The industry trend toward sustained-release formulations, although good for patient adherence, can be problematic from the vantage of circadian biology. Drug exposure is constant over 24 hours, but its target(s) may not be. Flattening a process that is normally rhythmic may be maladaptive. For example, in people with high blood pressure, short-acting antihypertensives were more effective than long-acting forms at restoring the normal nighttime drop in blood pressure, which may improve cardiovascular outcomes (14).
The simplest comparison between morning and evening dosing can only confirm or rule out a difference between these two times. Although medications are typically taken at these times for convenience, other times may be more effective or safe. For drugs with short half-lives, two–time point sampling is likely insufficient. Although the gold standard of hourly sampling for genome-scale circadian analysis may be impractical for human trials, clinical researchers should nevertheless weigh the upstream cost of additional time points against the downstream cost of missing out on an advantage.
Trials in circadian medicine must control for interpersonal differences in phase. At a minimum, a subject’s rest-activity rhythms provide a reasonable estimate of internal circadian phase. Recent studies reported algorithms capable of inferring circadian phase from skin or blood samples. These pave the way for developing biomarkers that help to optimize the delivery time of treatment for patients in whom determining circadian phase may be difficult (such as patients in an intensive care unit).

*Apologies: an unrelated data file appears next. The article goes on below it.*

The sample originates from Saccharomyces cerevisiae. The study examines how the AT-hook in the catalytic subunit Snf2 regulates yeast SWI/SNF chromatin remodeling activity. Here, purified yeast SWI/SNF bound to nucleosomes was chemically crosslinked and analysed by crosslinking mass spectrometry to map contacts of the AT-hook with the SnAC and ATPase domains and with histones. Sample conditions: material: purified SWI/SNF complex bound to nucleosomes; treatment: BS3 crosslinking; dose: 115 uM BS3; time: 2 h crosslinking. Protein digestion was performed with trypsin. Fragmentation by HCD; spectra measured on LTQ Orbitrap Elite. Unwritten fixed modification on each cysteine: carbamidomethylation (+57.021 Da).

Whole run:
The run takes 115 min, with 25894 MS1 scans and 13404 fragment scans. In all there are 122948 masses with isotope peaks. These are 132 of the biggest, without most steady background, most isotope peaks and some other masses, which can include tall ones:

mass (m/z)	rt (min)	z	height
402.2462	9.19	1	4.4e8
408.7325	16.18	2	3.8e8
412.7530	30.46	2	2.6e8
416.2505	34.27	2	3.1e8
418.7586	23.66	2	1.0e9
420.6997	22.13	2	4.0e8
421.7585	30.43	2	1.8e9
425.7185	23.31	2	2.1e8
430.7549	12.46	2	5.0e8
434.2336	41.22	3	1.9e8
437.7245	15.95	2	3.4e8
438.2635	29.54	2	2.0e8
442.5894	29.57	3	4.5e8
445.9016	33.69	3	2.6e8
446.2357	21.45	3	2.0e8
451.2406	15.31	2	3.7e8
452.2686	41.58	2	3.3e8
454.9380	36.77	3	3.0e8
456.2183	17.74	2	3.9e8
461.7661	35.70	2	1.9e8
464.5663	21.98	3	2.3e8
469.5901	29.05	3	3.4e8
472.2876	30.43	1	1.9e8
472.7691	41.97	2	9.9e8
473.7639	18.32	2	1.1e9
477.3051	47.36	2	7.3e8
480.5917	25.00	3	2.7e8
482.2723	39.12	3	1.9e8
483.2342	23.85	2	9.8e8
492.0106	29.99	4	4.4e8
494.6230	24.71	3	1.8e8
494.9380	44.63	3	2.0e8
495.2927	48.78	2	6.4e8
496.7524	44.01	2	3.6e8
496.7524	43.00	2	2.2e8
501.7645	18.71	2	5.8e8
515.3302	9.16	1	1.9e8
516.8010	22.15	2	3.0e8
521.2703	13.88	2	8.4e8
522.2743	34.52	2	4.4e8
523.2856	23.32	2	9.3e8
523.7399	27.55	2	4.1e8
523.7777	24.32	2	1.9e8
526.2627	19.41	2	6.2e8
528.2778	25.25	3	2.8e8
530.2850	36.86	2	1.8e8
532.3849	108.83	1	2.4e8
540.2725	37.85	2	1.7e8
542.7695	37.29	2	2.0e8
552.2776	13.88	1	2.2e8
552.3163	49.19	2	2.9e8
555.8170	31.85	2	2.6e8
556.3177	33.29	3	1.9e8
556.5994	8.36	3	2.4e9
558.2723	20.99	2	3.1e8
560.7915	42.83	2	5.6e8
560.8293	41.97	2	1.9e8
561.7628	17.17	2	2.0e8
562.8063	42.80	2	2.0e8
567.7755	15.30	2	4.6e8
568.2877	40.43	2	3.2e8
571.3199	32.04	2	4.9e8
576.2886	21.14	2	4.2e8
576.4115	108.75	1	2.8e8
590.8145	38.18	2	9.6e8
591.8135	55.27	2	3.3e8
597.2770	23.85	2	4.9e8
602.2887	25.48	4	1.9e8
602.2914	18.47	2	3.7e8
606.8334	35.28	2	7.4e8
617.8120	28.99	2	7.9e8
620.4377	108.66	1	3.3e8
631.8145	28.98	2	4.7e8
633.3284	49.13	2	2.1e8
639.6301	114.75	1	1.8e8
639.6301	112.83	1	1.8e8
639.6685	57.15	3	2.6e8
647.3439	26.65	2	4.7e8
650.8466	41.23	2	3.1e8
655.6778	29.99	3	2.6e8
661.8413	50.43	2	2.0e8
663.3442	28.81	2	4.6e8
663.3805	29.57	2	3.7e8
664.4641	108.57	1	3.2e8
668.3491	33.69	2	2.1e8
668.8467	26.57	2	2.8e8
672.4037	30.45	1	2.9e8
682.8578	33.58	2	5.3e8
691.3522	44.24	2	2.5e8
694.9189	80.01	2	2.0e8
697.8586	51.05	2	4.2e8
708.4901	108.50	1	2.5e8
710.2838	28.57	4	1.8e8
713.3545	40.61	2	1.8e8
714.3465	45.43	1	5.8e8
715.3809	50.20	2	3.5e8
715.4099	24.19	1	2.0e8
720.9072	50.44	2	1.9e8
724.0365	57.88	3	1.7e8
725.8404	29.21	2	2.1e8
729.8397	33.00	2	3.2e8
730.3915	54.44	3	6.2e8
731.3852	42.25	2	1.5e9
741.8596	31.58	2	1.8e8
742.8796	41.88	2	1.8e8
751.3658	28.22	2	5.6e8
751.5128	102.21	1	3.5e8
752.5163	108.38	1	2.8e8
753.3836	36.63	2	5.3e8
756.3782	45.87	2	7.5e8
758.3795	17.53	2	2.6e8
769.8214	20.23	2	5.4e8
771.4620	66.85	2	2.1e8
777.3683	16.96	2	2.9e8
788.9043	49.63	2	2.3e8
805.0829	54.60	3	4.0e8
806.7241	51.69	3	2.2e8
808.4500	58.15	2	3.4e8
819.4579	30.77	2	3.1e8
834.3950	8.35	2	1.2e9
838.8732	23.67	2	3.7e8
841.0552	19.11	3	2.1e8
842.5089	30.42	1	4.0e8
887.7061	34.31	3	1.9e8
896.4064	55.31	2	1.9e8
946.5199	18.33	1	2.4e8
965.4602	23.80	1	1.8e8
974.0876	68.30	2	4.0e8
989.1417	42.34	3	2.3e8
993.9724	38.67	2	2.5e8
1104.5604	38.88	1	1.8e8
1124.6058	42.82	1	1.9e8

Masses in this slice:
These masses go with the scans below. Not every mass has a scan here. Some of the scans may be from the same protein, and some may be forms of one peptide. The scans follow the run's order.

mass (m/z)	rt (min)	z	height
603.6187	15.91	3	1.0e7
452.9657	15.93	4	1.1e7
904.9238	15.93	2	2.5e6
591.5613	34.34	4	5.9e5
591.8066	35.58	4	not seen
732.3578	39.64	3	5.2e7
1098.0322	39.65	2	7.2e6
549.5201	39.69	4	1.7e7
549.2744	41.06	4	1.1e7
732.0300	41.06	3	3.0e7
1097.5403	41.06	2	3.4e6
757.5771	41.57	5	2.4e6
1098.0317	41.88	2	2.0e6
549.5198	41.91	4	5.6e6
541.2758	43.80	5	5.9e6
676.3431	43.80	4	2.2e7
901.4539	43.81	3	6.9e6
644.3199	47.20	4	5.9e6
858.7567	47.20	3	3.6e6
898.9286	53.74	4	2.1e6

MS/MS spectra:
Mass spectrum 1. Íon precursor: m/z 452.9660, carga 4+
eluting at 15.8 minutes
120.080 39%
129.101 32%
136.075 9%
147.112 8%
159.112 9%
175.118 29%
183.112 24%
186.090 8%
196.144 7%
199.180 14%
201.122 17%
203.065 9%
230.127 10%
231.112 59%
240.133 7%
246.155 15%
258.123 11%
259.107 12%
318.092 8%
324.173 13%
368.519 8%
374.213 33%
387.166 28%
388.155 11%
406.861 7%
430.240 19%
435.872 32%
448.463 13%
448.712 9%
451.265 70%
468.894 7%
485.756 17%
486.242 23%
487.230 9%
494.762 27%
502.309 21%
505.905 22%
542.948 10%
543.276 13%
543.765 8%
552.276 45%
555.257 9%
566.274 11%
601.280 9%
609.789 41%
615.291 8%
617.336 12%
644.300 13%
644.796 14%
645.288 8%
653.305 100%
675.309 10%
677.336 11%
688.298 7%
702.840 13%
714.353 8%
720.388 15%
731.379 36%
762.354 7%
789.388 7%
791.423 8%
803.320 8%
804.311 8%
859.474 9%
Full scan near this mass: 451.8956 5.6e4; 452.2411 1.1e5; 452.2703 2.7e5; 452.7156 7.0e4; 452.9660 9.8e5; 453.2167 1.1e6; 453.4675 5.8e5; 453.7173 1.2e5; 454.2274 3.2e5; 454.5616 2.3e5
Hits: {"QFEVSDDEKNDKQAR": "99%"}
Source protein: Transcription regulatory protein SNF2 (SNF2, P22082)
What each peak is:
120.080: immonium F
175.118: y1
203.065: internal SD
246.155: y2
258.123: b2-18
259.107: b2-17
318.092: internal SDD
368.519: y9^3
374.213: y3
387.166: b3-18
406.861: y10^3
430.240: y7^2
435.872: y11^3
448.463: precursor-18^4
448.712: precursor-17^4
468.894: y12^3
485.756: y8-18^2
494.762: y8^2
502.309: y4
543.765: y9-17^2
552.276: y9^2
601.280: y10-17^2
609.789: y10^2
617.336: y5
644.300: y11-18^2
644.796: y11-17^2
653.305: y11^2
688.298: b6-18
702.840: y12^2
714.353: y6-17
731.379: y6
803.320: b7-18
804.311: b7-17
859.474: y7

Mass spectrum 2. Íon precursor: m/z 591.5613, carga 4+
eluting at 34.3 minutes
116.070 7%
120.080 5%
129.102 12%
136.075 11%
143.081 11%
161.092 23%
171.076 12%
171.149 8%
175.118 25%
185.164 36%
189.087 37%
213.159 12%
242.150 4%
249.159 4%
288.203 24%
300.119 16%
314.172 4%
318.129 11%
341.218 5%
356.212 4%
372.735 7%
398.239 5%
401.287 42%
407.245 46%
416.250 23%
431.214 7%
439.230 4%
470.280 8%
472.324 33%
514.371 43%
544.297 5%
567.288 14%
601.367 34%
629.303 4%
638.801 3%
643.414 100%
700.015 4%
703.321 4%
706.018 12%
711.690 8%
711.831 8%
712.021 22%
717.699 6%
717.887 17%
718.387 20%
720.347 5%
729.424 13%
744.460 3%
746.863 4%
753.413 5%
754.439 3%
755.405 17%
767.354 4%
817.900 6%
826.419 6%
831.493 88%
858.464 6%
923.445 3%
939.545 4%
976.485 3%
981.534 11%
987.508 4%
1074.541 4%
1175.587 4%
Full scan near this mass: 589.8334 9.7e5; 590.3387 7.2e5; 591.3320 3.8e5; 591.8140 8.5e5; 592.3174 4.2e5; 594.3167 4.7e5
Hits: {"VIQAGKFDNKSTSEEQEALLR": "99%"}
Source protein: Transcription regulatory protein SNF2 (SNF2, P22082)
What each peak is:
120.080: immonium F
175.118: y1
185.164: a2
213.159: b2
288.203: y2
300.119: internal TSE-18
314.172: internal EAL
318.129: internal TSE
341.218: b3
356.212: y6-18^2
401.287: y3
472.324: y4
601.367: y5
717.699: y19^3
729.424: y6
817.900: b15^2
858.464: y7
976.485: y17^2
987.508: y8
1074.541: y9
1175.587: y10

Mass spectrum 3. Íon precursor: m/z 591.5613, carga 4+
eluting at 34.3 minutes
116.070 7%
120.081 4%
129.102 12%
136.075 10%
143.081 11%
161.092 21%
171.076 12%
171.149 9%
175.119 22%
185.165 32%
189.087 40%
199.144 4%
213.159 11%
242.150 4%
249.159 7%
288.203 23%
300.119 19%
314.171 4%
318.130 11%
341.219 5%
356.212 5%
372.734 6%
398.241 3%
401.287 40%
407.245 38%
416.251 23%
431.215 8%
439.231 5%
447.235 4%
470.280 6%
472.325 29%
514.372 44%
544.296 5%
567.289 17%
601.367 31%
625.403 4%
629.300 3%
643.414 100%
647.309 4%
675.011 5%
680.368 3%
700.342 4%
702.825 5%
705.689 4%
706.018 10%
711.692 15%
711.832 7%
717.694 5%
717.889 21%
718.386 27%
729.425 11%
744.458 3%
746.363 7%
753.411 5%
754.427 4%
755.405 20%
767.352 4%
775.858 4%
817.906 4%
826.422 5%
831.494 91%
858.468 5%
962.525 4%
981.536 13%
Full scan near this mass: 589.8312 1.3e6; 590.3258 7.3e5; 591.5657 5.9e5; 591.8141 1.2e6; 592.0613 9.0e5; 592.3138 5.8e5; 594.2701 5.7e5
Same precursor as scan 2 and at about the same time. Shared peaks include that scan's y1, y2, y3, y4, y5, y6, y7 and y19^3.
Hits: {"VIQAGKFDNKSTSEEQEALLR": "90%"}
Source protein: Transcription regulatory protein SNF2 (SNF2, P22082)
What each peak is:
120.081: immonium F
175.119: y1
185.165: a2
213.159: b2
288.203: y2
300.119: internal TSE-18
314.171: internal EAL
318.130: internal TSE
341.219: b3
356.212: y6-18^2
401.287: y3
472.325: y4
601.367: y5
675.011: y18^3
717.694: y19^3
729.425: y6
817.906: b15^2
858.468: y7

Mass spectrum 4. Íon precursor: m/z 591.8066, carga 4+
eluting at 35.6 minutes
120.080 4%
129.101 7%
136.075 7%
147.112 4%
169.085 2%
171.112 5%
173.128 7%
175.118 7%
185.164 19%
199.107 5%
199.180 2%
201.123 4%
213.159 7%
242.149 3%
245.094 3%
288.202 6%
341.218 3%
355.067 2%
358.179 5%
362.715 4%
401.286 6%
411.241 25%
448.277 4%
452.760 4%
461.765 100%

Another challenge is the setting of clinical trials that evaluate time-of-day administration of drugs. Subjects in inpatient care—often detached from natural environmental fluctuations for extended periods of time—are at risk for circadian disruption. Simply recreating changes in natural light over 24 hours improved recovery in experimental and hospital-based clinical studies. Besides light, noise levels and frequent awakenings are also sources of circadian disruption. This becomes a critical consideration for time-of-day effects and is leading many to rethink hospital layouts from the vantage of circadian biology.
The most commonly prescribed drugs help only a minority of patients who take them (15). Although the common refrain to this is a call for better genetic precision, circadian effect sizes can be just as large. Circadian precision medicine aims to deliver treatment in harmony with target physiology and has shown that it can improve efficacy and safety in many feasibility-sized trials in hypertension, arthritis, asthma, and cancer, among others. Recent technological advances in circadian biology have the potential to exert broad influence on medical practice.
Ultimately, trials in circadian medicine will need to demonstrate an unambiguous health benefit over standard-of-care. There is presently one registered clinical trial in the United States with time-of-day end points: Temozolomide Chronotherapy for High Grade Glioma. Will circadian biology factor into the future of medical treatment? Time will tell.